The common fallacy, usually unspoken but scrupulously adhered to nonetheless, is that someone is made a supervisor because of their “super” vision i.e. superior talents. The truth is that no one person can know or do it all. The best supervisor attempts to develop her team so as to put herself out of work as rapidly as possible i.e. transition from being a supervisor to being an advisor. The more the team understands and buys into the mission, the more engaged and effective they will be. Furthermore, an advisor can handle a much larger team than a supervisor, further increasing their effectiveness.
While changing a title is a start, the real key is changing the mindset about the purpose and goal of the role; just as being leader is a higher leverage position than a manager so too is moving from supervisor to advisor.
A word of caution: moving from supervisor to advisor requires letting go, entrusting others with more responsibility and the authority to go with it. Doing this well is not easy; if it were easy it would have already been done. It is not a one-time event, rather more a gradual process requiring ongoing effort and buy in from all parties, trial and error, understanding and do overs. All too often the first failure, the first mistake is taken as “proof” that the basic concept is flawed and those who wish to cling to the status quo will proclaim themselves vindicated.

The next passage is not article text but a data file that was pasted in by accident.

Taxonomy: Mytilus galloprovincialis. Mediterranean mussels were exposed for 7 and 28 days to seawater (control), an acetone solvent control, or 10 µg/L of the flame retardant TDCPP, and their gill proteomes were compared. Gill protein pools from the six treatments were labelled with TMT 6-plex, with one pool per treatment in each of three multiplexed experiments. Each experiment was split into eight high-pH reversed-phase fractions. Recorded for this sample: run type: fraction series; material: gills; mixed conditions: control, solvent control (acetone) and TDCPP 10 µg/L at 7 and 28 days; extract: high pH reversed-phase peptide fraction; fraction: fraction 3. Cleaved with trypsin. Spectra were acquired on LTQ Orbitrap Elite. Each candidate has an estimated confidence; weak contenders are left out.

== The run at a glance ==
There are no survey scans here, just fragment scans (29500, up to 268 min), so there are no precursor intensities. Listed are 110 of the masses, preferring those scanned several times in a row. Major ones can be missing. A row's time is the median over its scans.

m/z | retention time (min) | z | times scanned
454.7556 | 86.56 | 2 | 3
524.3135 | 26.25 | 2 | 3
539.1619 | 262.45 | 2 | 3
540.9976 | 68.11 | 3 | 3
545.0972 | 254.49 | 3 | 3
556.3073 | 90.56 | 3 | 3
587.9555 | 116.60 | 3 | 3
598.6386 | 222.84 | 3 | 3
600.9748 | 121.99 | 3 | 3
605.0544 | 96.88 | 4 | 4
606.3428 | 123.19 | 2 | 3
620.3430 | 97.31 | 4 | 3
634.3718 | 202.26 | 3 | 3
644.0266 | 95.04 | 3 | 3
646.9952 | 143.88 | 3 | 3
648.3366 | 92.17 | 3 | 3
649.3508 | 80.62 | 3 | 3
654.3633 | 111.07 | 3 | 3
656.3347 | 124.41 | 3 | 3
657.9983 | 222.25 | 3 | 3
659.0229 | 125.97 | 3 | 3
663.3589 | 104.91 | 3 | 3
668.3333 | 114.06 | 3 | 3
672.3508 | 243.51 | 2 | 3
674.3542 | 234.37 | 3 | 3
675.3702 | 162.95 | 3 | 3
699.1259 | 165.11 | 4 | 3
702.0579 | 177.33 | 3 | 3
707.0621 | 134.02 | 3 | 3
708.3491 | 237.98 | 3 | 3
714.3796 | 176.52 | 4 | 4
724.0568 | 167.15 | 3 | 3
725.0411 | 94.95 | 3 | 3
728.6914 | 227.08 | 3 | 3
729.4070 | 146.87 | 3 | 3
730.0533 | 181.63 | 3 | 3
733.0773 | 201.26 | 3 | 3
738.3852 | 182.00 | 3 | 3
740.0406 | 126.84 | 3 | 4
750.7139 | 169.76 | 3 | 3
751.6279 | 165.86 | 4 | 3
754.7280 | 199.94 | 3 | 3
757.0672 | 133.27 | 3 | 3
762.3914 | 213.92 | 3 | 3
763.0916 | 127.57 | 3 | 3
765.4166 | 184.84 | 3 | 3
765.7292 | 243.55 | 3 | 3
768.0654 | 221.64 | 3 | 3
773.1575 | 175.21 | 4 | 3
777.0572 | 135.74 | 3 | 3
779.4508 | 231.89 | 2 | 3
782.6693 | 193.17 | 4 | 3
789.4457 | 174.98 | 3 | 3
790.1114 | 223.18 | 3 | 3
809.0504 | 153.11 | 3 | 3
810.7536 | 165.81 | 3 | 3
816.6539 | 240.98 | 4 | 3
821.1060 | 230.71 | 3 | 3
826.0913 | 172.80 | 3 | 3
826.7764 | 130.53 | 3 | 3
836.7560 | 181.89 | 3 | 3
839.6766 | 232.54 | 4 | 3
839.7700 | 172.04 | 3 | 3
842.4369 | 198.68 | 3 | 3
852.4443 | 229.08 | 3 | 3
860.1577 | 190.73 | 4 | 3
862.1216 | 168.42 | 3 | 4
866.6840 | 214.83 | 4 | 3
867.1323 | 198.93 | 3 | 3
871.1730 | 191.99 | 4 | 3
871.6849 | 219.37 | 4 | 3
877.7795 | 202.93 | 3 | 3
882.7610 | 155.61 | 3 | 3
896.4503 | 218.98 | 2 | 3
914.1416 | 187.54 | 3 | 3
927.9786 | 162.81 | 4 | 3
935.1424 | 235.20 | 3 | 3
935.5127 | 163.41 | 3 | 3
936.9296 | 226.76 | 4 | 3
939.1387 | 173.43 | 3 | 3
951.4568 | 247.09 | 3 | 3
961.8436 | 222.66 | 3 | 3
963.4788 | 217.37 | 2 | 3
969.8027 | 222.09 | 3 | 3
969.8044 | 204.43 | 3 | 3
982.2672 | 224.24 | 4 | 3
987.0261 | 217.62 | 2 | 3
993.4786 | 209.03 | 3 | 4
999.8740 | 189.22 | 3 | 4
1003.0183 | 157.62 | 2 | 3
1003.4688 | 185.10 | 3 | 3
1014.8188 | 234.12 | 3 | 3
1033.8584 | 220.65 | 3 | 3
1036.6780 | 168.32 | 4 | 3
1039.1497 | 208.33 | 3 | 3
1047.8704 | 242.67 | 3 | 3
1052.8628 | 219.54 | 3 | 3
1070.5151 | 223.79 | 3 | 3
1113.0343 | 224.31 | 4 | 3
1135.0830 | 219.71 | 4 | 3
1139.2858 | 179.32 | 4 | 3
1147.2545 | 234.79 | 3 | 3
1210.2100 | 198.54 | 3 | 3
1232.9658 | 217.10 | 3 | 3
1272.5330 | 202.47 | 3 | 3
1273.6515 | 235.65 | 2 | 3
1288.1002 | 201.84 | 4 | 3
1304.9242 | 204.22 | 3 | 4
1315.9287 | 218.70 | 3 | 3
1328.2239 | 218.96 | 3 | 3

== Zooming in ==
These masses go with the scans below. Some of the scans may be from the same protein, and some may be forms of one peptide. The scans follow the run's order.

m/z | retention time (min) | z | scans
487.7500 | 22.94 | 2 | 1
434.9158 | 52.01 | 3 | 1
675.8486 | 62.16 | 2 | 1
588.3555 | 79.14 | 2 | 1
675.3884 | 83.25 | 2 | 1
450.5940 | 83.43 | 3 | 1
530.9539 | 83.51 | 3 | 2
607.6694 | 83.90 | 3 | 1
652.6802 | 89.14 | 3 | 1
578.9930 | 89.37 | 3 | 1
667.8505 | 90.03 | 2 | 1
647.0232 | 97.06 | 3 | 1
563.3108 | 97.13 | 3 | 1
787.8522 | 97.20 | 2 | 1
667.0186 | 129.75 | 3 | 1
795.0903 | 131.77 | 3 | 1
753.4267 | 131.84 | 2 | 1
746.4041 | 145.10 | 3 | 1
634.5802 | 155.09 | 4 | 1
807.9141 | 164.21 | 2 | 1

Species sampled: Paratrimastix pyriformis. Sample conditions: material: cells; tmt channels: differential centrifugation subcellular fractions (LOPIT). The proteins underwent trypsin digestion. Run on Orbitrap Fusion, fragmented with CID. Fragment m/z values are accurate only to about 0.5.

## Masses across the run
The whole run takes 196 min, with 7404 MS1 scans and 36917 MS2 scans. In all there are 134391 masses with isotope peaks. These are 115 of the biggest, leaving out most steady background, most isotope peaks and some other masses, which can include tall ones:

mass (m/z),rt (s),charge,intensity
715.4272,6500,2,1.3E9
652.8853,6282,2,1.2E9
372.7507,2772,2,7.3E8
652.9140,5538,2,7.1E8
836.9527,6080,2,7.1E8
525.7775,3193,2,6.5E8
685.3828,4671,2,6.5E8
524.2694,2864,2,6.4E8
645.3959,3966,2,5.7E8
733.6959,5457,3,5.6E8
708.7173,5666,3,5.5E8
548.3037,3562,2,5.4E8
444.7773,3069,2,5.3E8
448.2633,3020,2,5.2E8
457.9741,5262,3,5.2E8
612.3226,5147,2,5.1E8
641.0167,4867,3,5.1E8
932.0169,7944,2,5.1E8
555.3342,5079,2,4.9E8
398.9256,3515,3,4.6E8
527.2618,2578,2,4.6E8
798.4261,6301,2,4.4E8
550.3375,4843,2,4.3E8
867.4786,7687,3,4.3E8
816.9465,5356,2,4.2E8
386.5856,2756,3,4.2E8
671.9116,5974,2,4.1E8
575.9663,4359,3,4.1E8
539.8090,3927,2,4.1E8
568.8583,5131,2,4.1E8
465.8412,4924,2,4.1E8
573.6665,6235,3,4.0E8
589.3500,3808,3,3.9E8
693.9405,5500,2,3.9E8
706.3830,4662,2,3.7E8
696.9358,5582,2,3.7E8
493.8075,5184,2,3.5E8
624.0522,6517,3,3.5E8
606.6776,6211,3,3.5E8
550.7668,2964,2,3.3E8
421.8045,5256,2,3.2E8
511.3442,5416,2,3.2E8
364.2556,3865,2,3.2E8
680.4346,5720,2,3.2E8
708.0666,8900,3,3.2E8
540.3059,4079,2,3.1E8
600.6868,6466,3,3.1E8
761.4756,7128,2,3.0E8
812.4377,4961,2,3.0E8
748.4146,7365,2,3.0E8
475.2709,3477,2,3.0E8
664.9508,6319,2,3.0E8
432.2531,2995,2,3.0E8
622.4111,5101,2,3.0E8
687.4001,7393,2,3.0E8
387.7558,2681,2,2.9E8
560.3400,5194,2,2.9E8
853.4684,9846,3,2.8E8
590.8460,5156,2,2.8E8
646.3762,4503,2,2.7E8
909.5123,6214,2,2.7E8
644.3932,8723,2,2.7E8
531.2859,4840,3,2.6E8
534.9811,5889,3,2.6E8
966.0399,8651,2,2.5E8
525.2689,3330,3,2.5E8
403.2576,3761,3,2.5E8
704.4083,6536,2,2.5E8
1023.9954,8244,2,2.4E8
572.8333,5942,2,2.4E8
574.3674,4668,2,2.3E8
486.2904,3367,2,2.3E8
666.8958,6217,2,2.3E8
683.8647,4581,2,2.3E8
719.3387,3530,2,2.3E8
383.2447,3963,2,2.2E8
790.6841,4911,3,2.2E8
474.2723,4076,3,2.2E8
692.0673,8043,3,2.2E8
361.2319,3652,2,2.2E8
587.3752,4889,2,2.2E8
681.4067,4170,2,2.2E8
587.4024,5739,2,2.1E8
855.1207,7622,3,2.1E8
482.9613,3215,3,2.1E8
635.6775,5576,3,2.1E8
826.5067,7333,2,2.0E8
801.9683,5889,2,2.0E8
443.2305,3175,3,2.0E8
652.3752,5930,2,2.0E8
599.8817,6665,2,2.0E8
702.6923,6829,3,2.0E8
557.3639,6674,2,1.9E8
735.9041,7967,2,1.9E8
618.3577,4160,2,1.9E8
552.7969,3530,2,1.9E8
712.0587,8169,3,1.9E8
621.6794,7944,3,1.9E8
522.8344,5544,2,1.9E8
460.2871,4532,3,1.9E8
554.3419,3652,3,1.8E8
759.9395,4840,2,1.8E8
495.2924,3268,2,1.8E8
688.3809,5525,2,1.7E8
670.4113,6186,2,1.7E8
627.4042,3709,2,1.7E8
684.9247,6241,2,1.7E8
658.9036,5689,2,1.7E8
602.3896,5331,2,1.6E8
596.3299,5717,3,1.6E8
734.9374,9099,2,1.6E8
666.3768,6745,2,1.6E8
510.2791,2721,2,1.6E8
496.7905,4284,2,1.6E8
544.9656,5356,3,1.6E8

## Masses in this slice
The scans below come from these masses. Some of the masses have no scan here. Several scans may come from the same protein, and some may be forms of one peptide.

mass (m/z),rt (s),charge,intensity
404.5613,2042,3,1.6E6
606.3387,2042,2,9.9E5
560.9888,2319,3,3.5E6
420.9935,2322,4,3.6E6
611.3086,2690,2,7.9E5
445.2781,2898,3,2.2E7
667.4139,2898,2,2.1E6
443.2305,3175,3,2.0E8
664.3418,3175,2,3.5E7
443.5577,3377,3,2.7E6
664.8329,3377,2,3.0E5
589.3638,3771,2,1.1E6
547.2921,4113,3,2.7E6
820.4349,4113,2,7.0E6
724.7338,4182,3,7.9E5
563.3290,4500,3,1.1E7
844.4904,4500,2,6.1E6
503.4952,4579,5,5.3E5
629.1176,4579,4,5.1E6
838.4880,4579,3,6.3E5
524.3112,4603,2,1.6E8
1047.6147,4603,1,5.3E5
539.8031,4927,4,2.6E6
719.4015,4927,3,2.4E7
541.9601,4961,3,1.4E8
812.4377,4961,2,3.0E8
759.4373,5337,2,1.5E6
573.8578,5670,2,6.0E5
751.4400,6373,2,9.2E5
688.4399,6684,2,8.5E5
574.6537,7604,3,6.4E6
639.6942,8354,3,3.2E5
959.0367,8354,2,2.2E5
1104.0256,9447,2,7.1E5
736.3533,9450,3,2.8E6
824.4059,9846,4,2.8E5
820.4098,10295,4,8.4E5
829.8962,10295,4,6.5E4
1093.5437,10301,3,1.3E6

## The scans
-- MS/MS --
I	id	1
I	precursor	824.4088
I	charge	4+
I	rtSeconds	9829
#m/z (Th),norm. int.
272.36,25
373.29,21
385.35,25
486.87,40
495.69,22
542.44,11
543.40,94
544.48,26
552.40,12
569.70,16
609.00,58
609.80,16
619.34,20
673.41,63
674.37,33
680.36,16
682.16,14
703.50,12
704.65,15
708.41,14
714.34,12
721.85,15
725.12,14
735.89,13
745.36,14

Persevere anyway, be steadfast, steady persistence will win out and the rewards are well worth the effort.
“Leaders are those who empower others.” – Bill Gates
“Effective leadership is derived from obvious, sincere, SUSTAINED personal commitment to values, coupled with extraordinary persistence in reinforcing those values.” – NSC
“Take away my people, but leave my factories and soon grass will grow on the factory floors. Take away my factories, but leave my people and soon we will have a new and better factory.” – Andrew Carnegie
As always, I share what I most want and need to learn. – Nathan S. Collier